Ten years ago, I was a walking paradox in a way with which I, then a high-school senior, was uniquely uncomfortable. On one hand, I was an all-star cheerleader who dreamed of becoming a songwriter. On the other, my skills leading the political debate club screamed “law school.” Despite being a giant ball of uncertainty, I ended up at Ithaca College, where I majored in marketing and received A after A in my courses. Over time, I crafted a vision for myself of working my way up to chief marketing officer of a New York City record label. (I couldn’t totally give up the music thing, after all.)
Thanks to a résumé full of internships, I started as a marketing manager for an e-commerce company in my hometown of Buffalo, NY, the week after graduation. Sure, it wasn’t a record label and it wasn’t New York City, but I told myself that I’d work there for a year, then make a decision about moving away. However, the more time that passed, the more clearly I saw that I just wasn't meant to be in the Big Apple. There was no way I could get behind paying US$2,000 per month to live in a shoebox.
Fast forward to 2016, when I found myself working as a marketing manager at Niagara University. My salary was good — particularly for a 23-year-old. I drove a nice car, had a wardrobe I liked, and could afford many of the things my friends struggling to make rent in big cities could not. Nevertheless, I felt empty. I was eager for the things that a US$45,000 salary can’t buy: new experiences, genuine camaraderie, fun challenges, and a general sense of purpose.
I was eager for the things that a US$45,000 salary can’t buy: new experiences, genuine camaraderie, fun challenges, and a general sense of purpose.
At first, I blamed this longing on a delayed mourning of my youth. After all, I was now a quote-unquote adult who paid bills and schlepped to my 9-to-5 every day. But after a family trip during which I had a lot of time to think, I realized that maybe my problem was that I was working to achieve the wrong things. After all, what good was a closet full of designer dresses and bags when I, the person wearing them, felt hollow? So on a whim, after eight months at my job, I quit. And I did it without a real plan for what came next.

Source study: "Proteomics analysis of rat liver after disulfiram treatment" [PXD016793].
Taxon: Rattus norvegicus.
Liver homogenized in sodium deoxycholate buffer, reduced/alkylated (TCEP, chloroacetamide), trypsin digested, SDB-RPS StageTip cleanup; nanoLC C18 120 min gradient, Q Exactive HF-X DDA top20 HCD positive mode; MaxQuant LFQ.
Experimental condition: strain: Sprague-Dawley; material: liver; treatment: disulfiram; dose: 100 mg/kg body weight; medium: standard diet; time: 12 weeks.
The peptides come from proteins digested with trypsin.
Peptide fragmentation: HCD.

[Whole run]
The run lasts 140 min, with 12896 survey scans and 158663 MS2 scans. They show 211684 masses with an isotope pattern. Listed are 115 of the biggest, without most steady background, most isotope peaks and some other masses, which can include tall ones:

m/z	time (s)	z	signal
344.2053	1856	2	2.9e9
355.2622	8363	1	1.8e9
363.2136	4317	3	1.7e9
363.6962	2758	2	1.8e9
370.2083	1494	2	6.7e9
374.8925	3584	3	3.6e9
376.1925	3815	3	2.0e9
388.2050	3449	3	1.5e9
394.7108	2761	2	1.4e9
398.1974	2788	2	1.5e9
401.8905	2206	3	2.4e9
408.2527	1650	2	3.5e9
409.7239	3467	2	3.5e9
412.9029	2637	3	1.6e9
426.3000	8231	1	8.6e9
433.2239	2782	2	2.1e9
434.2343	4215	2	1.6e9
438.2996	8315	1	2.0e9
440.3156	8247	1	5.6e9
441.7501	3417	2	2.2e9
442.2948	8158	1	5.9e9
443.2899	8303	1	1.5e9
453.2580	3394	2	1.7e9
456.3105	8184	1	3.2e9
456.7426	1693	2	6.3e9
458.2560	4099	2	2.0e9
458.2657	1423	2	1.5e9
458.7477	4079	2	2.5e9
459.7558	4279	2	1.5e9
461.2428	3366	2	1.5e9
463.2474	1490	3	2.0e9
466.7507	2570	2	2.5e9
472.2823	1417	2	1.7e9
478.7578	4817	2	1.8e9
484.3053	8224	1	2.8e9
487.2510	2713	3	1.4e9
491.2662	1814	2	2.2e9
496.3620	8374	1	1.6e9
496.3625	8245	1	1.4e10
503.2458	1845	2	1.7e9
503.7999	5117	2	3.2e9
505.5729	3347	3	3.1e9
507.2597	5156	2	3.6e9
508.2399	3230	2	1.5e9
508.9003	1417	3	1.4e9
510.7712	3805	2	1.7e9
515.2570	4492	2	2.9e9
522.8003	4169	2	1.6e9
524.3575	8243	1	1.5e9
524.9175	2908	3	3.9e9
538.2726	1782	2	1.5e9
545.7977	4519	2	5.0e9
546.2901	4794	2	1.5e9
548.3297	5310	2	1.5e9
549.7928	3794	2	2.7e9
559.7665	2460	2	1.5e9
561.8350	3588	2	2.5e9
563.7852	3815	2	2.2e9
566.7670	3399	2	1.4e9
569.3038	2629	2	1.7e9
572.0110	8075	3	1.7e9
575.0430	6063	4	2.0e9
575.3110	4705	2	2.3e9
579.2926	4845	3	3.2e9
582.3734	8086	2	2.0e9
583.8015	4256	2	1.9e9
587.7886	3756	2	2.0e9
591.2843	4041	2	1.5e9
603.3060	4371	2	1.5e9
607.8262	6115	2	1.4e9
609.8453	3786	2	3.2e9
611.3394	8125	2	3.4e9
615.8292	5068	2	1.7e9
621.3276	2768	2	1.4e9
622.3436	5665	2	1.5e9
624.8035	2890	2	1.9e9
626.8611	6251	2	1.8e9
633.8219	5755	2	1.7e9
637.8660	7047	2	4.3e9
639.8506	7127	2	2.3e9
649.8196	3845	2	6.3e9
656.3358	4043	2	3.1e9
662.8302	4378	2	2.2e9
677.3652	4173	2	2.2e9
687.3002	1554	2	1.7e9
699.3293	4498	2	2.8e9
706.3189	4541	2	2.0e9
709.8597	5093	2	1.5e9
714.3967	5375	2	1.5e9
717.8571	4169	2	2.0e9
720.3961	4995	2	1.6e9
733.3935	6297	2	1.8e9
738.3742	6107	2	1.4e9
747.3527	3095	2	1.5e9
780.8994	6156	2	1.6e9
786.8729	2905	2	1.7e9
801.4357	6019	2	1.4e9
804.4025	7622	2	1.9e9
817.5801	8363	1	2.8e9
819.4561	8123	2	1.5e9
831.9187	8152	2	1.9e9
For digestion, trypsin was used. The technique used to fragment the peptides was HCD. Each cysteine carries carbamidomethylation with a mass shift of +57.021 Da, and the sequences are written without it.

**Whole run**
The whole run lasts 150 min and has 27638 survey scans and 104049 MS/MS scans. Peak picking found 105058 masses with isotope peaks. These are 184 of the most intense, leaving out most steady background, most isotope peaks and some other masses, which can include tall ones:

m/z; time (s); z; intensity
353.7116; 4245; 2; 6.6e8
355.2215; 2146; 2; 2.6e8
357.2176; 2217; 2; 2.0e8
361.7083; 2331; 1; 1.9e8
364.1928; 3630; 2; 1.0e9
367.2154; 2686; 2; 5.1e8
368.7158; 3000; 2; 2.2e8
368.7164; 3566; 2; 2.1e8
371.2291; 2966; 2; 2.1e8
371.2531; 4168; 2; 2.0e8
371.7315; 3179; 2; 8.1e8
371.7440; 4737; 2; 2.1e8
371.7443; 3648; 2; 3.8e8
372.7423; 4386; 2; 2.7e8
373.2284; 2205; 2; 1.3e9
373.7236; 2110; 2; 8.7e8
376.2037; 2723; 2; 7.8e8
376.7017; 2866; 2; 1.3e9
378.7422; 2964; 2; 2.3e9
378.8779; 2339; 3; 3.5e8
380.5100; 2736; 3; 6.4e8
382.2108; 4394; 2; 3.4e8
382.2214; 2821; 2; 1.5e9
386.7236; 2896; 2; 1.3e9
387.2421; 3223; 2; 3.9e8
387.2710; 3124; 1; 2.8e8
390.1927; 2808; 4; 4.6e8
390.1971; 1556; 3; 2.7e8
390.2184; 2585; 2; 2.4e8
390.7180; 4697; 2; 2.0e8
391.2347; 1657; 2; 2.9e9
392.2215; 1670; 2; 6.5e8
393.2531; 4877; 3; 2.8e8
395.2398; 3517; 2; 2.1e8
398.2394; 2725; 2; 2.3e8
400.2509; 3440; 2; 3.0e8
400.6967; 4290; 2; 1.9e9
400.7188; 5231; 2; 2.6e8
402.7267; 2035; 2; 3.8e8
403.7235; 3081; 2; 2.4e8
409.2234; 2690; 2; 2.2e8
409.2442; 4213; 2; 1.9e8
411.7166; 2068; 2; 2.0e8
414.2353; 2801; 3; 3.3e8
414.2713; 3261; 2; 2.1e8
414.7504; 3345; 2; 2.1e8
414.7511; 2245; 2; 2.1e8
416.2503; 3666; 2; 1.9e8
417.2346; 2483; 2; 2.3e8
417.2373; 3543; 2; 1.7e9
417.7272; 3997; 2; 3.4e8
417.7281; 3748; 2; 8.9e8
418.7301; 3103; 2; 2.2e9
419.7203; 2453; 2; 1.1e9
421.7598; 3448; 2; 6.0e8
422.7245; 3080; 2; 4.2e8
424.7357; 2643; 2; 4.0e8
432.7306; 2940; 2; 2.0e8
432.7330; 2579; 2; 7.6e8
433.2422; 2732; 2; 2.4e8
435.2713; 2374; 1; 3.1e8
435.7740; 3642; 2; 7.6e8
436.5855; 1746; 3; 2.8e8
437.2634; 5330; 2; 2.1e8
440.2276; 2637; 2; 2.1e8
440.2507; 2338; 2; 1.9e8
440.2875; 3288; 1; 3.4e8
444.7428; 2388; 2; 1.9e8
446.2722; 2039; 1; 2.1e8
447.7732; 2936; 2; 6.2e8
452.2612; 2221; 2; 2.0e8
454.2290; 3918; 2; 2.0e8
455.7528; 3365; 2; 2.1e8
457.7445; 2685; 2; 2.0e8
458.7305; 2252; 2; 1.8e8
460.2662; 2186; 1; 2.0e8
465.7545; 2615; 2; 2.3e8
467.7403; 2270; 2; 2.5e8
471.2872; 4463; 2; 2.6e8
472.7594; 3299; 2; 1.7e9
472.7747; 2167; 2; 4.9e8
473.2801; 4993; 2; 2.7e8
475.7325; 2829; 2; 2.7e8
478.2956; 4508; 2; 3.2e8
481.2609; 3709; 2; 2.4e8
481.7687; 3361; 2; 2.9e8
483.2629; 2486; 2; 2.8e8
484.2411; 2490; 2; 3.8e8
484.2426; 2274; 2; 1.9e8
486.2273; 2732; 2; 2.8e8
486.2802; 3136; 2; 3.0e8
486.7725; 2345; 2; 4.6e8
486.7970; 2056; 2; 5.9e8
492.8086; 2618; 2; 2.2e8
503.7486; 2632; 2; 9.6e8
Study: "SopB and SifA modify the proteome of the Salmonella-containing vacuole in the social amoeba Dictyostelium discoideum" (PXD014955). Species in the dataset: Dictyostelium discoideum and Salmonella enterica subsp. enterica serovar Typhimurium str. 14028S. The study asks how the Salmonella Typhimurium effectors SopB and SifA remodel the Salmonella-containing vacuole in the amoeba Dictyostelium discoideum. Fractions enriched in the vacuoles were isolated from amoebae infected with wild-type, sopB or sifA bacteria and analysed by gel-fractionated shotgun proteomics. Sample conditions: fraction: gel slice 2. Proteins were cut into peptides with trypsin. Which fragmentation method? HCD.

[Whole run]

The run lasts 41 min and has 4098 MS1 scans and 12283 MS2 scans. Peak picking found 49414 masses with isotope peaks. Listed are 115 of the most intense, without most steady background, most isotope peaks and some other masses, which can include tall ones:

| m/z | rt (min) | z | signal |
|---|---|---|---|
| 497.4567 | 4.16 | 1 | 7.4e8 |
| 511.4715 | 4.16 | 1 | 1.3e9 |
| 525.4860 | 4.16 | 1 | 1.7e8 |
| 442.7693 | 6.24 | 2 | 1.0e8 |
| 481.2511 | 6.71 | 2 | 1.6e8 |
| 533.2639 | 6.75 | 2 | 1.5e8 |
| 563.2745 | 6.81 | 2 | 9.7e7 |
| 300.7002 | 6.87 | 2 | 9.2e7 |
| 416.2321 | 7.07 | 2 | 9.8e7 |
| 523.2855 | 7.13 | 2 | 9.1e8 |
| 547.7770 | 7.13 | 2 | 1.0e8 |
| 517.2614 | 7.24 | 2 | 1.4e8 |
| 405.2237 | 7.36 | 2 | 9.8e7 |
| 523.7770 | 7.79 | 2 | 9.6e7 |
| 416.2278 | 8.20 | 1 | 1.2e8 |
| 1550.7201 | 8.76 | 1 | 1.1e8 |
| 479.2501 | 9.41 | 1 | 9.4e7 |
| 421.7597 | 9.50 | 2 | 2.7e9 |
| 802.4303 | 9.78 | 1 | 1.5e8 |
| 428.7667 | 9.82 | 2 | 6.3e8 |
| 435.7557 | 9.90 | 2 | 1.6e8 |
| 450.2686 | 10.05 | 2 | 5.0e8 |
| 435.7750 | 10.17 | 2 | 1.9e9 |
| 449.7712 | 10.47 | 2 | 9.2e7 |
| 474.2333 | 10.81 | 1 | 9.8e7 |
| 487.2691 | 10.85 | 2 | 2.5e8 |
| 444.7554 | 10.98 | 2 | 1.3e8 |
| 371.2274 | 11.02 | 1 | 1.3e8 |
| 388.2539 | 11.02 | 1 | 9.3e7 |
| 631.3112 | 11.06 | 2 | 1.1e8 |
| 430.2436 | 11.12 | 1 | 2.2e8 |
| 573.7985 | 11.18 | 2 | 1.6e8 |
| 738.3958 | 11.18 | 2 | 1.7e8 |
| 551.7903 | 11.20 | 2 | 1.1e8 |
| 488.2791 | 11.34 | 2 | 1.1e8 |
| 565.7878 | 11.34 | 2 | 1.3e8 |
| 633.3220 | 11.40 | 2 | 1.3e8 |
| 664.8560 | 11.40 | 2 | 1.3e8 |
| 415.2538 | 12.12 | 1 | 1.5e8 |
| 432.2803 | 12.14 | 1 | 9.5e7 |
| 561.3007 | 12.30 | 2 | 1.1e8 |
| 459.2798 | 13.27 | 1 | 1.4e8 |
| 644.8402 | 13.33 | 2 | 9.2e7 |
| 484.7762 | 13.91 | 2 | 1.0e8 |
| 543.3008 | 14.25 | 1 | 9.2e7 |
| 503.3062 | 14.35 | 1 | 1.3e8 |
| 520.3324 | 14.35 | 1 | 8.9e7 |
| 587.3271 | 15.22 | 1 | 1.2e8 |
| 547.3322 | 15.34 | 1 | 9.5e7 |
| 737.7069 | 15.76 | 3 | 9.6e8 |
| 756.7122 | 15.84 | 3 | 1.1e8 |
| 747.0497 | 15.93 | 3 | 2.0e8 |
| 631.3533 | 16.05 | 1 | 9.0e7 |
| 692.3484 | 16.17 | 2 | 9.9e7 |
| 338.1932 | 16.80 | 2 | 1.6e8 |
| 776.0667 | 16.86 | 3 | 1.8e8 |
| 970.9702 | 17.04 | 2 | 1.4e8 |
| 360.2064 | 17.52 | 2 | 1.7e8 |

The one thing I knew was that I wanted to help others. For decades, I’d seen my mom, a special education kindergarten teacher, go to work determined to transform the lives of her students. It’s not unusual for me to run into former students of hers who struggled through much of elementary school, repeated grades due to failing classes and misbehaving, and yet are headed off to college. They tell me that my mom’s love of learning and unwillingness to give up on her students changed their lives. I craved making that sort of impact.
So I started coming to her classroom a couple of times a week and working one-on-one with students. Without an education degree, I wasn’t qualified for a full-time teaching job, but it didn’t matter. I finally had a mission.
After several months of volunteering, I was offered a job substitute teaching at the school. (Thanks to a teacher shortage, I was allowed to do this without any special certification.) The work is sporadic and, clearly, I’m not on track to be a millionaire, but I couldn't care less.
How do I make it work? I still live at home with my parents in an area that has a low cost of living to begin with. I supplement my income with freelance writing, though the take-home pay from it fluctuates significantly. I am incredibly lucky to be without student-loan or credit-card debt, but still there are times when I look at my bank account and cringe. I try to put away some money for the future — robo-investing is a huge help — but it’s not happening nearly as quickly as it once did. Nonetheless, I know firsthand that being a slave to the dollar sign will put you in a never-ending cycle of basing your happiness, future endeavors, and daily well-being on a sometimes-superficial indicator of success.
Being a slave to the dollar sign will put you in a never-ending cycle of basing your happiness, future endeavors, and daily well-being on a sometimes-superficial indicator of success.
I have friends across the globe with glamorous jobs — as entertainment reporters, business owners, and even a soon-to-be CMO. As for me, I still live in Buffalo, and the people I work with live without many of the comforts I once took for granted. I still have hard days, but I also finally feel like I’m doing something worthwhile.
If you look at typical markers of success, I’ve made some steps in the so-called wrong direction throughout this journey. And if you asked 20-year-old me how she felt about the life I now live, I probably would have scowled, made a judgmental remark, and accused myself of throwing in the towel at the tender age of 24. But present-day me is really proud of herself. The fact that I left the corporate world and ended up at peace is just right for me.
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